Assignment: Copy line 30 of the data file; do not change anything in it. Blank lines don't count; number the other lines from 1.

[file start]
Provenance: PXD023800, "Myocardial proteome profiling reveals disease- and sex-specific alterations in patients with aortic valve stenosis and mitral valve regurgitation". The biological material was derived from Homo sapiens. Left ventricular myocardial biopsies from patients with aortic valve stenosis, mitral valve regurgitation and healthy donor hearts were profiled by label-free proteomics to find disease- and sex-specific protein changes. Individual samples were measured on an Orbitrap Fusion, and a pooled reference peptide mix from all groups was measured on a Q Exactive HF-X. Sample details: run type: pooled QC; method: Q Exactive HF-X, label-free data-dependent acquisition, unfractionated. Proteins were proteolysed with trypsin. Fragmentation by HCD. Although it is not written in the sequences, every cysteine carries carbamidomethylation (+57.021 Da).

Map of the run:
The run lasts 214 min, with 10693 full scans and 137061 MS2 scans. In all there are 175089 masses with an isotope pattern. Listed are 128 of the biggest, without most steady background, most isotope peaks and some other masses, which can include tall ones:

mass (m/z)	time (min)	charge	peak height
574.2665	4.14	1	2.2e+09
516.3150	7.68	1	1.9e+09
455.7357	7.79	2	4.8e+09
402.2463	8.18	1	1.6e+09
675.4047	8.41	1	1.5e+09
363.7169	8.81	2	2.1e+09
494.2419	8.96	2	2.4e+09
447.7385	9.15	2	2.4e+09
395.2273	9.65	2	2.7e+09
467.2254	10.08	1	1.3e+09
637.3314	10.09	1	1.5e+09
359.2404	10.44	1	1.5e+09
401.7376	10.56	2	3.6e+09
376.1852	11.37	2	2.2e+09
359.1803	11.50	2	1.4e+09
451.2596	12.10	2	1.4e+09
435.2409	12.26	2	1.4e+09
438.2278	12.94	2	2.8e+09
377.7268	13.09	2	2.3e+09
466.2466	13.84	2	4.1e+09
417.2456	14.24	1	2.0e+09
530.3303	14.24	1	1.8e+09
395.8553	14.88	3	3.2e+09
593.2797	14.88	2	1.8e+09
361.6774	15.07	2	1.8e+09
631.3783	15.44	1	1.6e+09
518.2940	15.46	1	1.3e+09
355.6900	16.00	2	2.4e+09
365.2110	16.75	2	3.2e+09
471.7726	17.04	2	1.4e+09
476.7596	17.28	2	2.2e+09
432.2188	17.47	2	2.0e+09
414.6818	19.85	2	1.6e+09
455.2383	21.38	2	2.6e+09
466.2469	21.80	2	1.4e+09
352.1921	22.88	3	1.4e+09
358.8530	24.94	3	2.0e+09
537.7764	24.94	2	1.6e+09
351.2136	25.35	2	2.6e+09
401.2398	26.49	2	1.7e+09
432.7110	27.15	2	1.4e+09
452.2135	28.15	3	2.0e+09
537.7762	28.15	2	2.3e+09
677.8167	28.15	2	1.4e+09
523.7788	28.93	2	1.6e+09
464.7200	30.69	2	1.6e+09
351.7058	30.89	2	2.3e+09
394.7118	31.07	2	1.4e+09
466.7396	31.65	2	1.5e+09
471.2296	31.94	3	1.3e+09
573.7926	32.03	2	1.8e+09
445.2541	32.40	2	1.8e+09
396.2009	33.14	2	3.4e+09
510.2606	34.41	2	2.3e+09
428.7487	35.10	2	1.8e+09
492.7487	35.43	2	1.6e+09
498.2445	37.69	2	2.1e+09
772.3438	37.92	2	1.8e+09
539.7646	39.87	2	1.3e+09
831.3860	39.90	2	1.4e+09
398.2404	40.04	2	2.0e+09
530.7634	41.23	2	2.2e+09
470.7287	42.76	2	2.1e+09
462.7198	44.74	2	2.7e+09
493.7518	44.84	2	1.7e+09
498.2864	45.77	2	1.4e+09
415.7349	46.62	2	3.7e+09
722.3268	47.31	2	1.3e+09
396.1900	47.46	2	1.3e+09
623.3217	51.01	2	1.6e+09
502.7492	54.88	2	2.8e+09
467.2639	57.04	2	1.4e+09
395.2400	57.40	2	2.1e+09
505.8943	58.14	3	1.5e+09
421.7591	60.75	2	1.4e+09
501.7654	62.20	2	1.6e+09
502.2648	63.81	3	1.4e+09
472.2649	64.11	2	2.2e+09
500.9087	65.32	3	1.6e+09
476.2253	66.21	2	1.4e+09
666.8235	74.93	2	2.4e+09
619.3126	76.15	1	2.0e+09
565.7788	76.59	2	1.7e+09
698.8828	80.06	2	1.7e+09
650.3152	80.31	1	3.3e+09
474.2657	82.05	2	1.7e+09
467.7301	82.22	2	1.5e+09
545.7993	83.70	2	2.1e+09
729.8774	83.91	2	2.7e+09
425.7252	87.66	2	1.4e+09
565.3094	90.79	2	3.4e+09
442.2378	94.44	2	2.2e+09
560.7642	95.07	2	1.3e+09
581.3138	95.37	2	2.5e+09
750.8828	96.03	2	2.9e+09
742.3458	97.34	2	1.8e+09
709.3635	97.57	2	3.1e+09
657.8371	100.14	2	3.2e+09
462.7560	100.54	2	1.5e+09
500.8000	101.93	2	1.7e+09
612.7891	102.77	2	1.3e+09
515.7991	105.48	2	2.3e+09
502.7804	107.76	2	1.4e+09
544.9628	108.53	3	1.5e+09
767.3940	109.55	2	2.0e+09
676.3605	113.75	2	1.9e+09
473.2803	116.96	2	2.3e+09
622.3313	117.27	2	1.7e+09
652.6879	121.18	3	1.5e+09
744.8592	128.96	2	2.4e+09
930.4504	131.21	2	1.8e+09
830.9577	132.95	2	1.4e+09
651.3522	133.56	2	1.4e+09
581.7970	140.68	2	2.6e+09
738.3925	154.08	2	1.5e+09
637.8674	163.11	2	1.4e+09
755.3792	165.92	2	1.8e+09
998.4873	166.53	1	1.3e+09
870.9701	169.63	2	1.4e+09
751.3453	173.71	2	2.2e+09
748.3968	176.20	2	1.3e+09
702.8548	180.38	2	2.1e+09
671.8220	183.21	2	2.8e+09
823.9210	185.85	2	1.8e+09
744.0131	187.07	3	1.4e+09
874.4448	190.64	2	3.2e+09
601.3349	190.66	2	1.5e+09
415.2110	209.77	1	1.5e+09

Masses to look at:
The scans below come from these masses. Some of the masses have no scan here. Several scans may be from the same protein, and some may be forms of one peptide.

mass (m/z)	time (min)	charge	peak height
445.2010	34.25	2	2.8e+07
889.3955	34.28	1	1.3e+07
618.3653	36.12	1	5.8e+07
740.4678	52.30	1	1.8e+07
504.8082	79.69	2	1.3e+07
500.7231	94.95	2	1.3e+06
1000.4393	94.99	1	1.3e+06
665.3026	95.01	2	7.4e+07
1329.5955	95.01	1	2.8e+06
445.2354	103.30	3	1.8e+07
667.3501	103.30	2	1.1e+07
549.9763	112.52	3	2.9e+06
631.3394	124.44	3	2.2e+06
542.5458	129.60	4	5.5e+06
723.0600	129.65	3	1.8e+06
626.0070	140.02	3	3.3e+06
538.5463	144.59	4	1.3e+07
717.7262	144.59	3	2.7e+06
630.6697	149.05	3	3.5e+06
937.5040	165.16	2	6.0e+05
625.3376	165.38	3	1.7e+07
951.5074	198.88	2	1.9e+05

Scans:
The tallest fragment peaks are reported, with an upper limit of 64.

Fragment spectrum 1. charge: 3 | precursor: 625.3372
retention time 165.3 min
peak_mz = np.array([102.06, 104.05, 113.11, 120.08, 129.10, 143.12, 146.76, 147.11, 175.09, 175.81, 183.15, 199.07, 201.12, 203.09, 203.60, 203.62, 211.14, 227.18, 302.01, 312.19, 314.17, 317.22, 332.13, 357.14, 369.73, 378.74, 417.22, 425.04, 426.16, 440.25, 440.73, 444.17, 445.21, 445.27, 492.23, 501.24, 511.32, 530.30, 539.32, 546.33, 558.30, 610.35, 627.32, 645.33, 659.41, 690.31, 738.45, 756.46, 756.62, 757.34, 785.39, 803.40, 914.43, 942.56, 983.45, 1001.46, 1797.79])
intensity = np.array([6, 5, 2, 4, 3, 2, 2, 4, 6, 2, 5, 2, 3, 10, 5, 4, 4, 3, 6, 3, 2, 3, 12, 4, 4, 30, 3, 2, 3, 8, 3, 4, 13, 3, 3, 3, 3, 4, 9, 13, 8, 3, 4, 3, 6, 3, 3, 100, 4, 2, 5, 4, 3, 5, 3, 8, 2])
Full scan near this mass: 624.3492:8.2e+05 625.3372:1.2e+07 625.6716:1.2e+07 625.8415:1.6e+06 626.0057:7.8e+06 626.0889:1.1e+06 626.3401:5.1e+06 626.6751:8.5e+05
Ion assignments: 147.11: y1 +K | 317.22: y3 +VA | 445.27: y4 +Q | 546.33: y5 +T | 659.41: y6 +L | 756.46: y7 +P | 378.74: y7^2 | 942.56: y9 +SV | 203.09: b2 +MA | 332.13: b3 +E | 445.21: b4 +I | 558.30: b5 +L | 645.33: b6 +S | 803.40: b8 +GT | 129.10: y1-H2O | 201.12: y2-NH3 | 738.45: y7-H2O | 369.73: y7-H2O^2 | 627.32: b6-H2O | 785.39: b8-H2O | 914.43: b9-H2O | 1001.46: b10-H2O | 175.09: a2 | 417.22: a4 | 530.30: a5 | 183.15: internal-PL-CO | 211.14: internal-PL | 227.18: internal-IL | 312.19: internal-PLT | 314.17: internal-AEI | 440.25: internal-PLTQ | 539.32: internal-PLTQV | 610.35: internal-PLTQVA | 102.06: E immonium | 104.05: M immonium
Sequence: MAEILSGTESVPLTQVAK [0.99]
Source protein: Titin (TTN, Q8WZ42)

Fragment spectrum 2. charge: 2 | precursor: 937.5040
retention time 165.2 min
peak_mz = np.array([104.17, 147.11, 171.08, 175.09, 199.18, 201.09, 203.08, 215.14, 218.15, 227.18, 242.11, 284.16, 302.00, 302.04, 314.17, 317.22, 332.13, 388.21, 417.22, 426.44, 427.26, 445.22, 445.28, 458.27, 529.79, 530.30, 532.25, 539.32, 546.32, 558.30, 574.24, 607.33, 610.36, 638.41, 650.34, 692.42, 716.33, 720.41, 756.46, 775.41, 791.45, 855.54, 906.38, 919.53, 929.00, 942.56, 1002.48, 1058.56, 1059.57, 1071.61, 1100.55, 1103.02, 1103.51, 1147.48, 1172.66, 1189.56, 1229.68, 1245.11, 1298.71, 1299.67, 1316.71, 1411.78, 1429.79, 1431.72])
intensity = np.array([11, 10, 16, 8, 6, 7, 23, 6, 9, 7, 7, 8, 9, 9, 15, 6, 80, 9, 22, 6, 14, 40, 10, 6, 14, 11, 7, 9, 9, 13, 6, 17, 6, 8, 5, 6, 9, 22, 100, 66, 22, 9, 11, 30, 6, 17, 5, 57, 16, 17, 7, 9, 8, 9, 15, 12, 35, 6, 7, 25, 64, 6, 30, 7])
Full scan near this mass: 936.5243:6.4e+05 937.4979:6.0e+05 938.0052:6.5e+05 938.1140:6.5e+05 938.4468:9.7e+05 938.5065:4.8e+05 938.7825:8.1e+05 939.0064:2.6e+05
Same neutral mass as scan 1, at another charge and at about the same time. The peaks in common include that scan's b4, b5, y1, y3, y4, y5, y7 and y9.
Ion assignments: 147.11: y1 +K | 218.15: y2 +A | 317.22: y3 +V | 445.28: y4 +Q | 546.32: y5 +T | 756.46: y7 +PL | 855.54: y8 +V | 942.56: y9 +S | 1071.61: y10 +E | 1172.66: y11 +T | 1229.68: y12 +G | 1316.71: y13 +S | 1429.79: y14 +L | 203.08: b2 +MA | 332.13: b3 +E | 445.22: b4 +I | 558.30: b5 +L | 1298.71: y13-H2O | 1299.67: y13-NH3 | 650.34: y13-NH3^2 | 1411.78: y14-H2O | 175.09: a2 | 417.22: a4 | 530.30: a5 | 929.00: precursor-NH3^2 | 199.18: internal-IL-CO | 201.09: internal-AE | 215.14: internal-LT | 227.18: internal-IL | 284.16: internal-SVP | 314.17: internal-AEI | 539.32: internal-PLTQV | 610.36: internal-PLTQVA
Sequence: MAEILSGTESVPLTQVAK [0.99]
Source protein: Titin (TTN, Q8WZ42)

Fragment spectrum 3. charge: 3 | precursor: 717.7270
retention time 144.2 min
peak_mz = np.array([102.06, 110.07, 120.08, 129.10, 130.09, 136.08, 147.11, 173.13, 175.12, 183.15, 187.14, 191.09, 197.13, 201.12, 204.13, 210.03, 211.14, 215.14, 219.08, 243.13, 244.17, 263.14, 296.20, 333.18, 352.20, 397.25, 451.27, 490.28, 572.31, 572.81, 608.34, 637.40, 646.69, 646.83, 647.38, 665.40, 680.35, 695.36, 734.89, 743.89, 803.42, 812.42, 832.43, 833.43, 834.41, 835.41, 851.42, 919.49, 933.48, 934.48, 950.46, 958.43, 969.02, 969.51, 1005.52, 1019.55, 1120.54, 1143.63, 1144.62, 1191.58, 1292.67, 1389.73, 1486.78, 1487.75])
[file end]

631.3783	15.44	1	1.6e+09